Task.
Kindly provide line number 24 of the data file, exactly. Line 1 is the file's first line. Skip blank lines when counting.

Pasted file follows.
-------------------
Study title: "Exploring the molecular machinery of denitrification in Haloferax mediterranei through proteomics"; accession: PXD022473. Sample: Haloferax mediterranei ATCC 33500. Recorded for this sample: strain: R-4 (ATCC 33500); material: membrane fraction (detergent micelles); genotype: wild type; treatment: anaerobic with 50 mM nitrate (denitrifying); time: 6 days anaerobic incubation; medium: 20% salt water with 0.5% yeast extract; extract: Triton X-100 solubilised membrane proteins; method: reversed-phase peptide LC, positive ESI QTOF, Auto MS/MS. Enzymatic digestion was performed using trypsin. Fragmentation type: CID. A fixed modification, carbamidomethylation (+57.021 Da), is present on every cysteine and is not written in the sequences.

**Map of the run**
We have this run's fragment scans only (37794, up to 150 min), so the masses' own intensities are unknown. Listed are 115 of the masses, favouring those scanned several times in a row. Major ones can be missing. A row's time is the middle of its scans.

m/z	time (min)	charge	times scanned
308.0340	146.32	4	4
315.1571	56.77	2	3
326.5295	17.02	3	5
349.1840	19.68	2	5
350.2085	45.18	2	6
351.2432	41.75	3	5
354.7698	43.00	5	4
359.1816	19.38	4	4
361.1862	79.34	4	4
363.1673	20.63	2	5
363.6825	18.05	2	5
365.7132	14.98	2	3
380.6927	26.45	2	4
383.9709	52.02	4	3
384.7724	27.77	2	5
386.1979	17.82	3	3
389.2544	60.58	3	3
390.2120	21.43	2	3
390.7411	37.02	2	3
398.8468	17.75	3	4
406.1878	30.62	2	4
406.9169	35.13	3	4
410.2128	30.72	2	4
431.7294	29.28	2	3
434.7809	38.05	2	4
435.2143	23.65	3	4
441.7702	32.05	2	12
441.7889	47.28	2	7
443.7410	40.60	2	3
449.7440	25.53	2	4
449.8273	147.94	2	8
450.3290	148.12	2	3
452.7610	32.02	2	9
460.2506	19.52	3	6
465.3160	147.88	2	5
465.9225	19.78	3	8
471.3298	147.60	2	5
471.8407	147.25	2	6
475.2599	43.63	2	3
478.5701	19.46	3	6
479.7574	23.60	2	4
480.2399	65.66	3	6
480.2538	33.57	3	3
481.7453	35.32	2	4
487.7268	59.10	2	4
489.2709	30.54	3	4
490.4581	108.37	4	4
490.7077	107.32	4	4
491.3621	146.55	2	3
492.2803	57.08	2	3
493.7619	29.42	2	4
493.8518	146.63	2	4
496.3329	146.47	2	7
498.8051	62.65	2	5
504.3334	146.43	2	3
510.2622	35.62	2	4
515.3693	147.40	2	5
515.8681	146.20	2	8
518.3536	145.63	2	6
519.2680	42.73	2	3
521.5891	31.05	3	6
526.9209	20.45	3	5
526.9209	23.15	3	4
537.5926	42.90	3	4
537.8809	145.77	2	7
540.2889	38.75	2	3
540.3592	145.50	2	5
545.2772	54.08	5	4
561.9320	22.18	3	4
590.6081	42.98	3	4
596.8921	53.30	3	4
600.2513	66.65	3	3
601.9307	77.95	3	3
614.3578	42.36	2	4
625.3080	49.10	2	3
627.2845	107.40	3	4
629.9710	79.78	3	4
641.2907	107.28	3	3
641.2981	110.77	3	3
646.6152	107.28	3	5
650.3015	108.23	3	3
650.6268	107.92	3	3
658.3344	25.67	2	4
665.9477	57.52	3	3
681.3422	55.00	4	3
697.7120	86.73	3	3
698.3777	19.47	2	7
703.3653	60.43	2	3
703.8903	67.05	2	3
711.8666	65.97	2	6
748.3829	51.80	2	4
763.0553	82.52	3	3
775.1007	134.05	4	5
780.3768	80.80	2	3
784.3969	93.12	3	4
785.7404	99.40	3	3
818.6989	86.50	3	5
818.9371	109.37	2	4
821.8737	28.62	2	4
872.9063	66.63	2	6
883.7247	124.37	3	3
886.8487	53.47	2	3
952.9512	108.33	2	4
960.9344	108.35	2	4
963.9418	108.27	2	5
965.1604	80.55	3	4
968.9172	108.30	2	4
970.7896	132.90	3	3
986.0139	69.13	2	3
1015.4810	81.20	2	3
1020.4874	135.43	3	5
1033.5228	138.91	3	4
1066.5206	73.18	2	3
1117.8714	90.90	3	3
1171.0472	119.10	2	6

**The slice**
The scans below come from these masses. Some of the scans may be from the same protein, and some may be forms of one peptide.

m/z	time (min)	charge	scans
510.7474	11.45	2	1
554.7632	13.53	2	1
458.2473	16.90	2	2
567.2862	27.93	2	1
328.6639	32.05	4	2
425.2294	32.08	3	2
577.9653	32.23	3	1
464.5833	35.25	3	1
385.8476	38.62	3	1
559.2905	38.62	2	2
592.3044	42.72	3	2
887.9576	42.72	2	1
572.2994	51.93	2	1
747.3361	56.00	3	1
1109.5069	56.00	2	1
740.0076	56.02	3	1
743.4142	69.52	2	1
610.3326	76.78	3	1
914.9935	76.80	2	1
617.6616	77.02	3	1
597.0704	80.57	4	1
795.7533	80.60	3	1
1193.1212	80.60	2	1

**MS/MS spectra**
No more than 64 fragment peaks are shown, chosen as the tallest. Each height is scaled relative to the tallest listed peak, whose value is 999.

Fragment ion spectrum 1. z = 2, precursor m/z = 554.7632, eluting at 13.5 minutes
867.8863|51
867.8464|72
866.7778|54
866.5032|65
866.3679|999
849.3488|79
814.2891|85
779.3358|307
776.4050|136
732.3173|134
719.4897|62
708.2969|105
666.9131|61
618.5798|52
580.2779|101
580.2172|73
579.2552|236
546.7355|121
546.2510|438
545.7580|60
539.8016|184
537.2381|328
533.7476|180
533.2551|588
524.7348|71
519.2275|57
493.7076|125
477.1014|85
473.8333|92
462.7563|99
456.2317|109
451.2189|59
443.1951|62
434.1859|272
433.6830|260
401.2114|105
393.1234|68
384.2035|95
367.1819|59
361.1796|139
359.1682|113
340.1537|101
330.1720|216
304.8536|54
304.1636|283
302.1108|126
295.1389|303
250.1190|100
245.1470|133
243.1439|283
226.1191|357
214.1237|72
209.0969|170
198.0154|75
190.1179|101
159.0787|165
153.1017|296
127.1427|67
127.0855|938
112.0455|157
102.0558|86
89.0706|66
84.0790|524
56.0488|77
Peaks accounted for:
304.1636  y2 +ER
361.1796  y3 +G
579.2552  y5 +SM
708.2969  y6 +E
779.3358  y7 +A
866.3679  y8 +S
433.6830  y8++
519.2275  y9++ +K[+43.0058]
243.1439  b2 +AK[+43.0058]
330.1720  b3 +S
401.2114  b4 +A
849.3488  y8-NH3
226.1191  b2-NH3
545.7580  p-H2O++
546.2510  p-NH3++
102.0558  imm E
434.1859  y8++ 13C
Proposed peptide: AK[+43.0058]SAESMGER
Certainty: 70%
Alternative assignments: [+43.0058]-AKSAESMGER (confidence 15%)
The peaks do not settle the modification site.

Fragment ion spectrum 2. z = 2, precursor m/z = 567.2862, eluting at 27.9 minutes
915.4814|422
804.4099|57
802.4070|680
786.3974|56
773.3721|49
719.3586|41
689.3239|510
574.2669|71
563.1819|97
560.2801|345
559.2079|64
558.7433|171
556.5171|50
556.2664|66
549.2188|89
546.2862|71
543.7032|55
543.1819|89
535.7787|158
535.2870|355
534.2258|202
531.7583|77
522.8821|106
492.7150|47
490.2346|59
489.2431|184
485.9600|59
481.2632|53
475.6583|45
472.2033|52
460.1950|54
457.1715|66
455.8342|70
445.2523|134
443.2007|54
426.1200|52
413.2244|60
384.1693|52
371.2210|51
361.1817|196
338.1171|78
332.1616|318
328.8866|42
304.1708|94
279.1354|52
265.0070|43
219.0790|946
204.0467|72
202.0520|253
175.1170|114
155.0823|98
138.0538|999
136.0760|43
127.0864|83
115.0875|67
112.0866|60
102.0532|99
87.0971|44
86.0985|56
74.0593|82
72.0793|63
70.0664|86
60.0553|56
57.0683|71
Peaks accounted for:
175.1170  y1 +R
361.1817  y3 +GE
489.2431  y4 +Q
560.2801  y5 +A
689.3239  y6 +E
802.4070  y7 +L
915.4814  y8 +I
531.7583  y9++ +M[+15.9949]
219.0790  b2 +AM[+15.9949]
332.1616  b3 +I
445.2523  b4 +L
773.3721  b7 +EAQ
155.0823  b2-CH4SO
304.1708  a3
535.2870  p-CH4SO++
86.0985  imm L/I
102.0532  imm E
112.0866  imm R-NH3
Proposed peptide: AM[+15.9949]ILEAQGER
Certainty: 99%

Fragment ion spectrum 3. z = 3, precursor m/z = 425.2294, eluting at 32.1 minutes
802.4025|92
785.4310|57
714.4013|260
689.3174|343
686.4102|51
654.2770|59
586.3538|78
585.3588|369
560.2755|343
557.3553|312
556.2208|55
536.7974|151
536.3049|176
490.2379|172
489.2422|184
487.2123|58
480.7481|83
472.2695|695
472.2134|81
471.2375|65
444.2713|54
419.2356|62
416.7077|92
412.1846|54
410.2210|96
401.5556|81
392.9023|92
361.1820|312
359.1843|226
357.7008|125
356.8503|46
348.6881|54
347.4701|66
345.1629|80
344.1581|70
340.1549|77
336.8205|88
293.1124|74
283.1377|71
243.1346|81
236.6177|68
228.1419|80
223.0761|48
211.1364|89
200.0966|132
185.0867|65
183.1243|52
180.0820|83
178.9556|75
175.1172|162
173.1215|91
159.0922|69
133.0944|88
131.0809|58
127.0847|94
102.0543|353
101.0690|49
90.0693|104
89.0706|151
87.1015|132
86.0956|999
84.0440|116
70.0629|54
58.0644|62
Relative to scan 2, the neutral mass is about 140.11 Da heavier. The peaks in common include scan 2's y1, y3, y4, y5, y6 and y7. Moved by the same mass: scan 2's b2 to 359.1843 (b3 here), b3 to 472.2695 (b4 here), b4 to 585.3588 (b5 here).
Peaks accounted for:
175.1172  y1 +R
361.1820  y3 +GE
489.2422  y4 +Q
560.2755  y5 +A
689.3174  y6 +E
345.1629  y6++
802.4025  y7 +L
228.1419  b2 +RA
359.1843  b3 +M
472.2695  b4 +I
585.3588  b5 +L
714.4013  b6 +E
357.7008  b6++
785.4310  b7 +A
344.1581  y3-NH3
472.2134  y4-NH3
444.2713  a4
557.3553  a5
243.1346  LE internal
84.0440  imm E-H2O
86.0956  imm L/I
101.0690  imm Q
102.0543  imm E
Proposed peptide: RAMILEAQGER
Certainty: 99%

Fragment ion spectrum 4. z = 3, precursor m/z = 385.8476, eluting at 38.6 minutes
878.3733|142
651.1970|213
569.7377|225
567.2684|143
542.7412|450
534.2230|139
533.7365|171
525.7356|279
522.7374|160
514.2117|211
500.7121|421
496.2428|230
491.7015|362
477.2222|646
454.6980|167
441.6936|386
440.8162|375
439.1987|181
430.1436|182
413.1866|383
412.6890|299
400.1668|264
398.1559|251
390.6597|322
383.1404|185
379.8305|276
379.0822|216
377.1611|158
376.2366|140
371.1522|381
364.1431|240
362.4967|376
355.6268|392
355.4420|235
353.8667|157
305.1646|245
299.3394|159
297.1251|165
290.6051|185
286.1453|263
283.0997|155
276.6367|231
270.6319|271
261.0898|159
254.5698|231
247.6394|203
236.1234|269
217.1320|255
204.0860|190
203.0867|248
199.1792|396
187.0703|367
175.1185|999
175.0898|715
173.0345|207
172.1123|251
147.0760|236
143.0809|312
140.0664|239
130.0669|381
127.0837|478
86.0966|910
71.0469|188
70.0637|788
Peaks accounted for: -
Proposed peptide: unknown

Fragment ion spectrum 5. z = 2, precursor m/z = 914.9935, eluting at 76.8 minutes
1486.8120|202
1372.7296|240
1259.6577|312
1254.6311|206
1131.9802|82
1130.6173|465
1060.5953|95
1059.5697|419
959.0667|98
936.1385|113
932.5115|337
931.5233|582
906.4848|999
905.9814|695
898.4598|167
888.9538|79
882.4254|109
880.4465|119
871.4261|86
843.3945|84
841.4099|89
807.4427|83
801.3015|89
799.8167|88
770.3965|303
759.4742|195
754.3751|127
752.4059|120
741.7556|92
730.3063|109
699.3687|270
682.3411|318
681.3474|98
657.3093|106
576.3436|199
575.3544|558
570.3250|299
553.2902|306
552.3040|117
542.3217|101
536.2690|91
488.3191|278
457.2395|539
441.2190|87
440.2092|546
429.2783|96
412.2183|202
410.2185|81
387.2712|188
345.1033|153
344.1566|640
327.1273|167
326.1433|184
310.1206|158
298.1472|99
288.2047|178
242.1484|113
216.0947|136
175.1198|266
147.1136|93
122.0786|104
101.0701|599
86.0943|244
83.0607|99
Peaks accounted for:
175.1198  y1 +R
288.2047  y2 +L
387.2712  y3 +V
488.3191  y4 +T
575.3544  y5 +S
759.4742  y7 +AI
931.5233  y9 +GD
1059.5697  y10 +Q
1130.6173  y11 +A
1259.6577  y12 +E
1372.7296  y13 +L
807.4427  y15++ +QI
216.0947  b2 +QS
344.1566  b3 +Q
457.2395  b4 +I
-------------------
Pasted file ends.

398.8468	17.75	3	4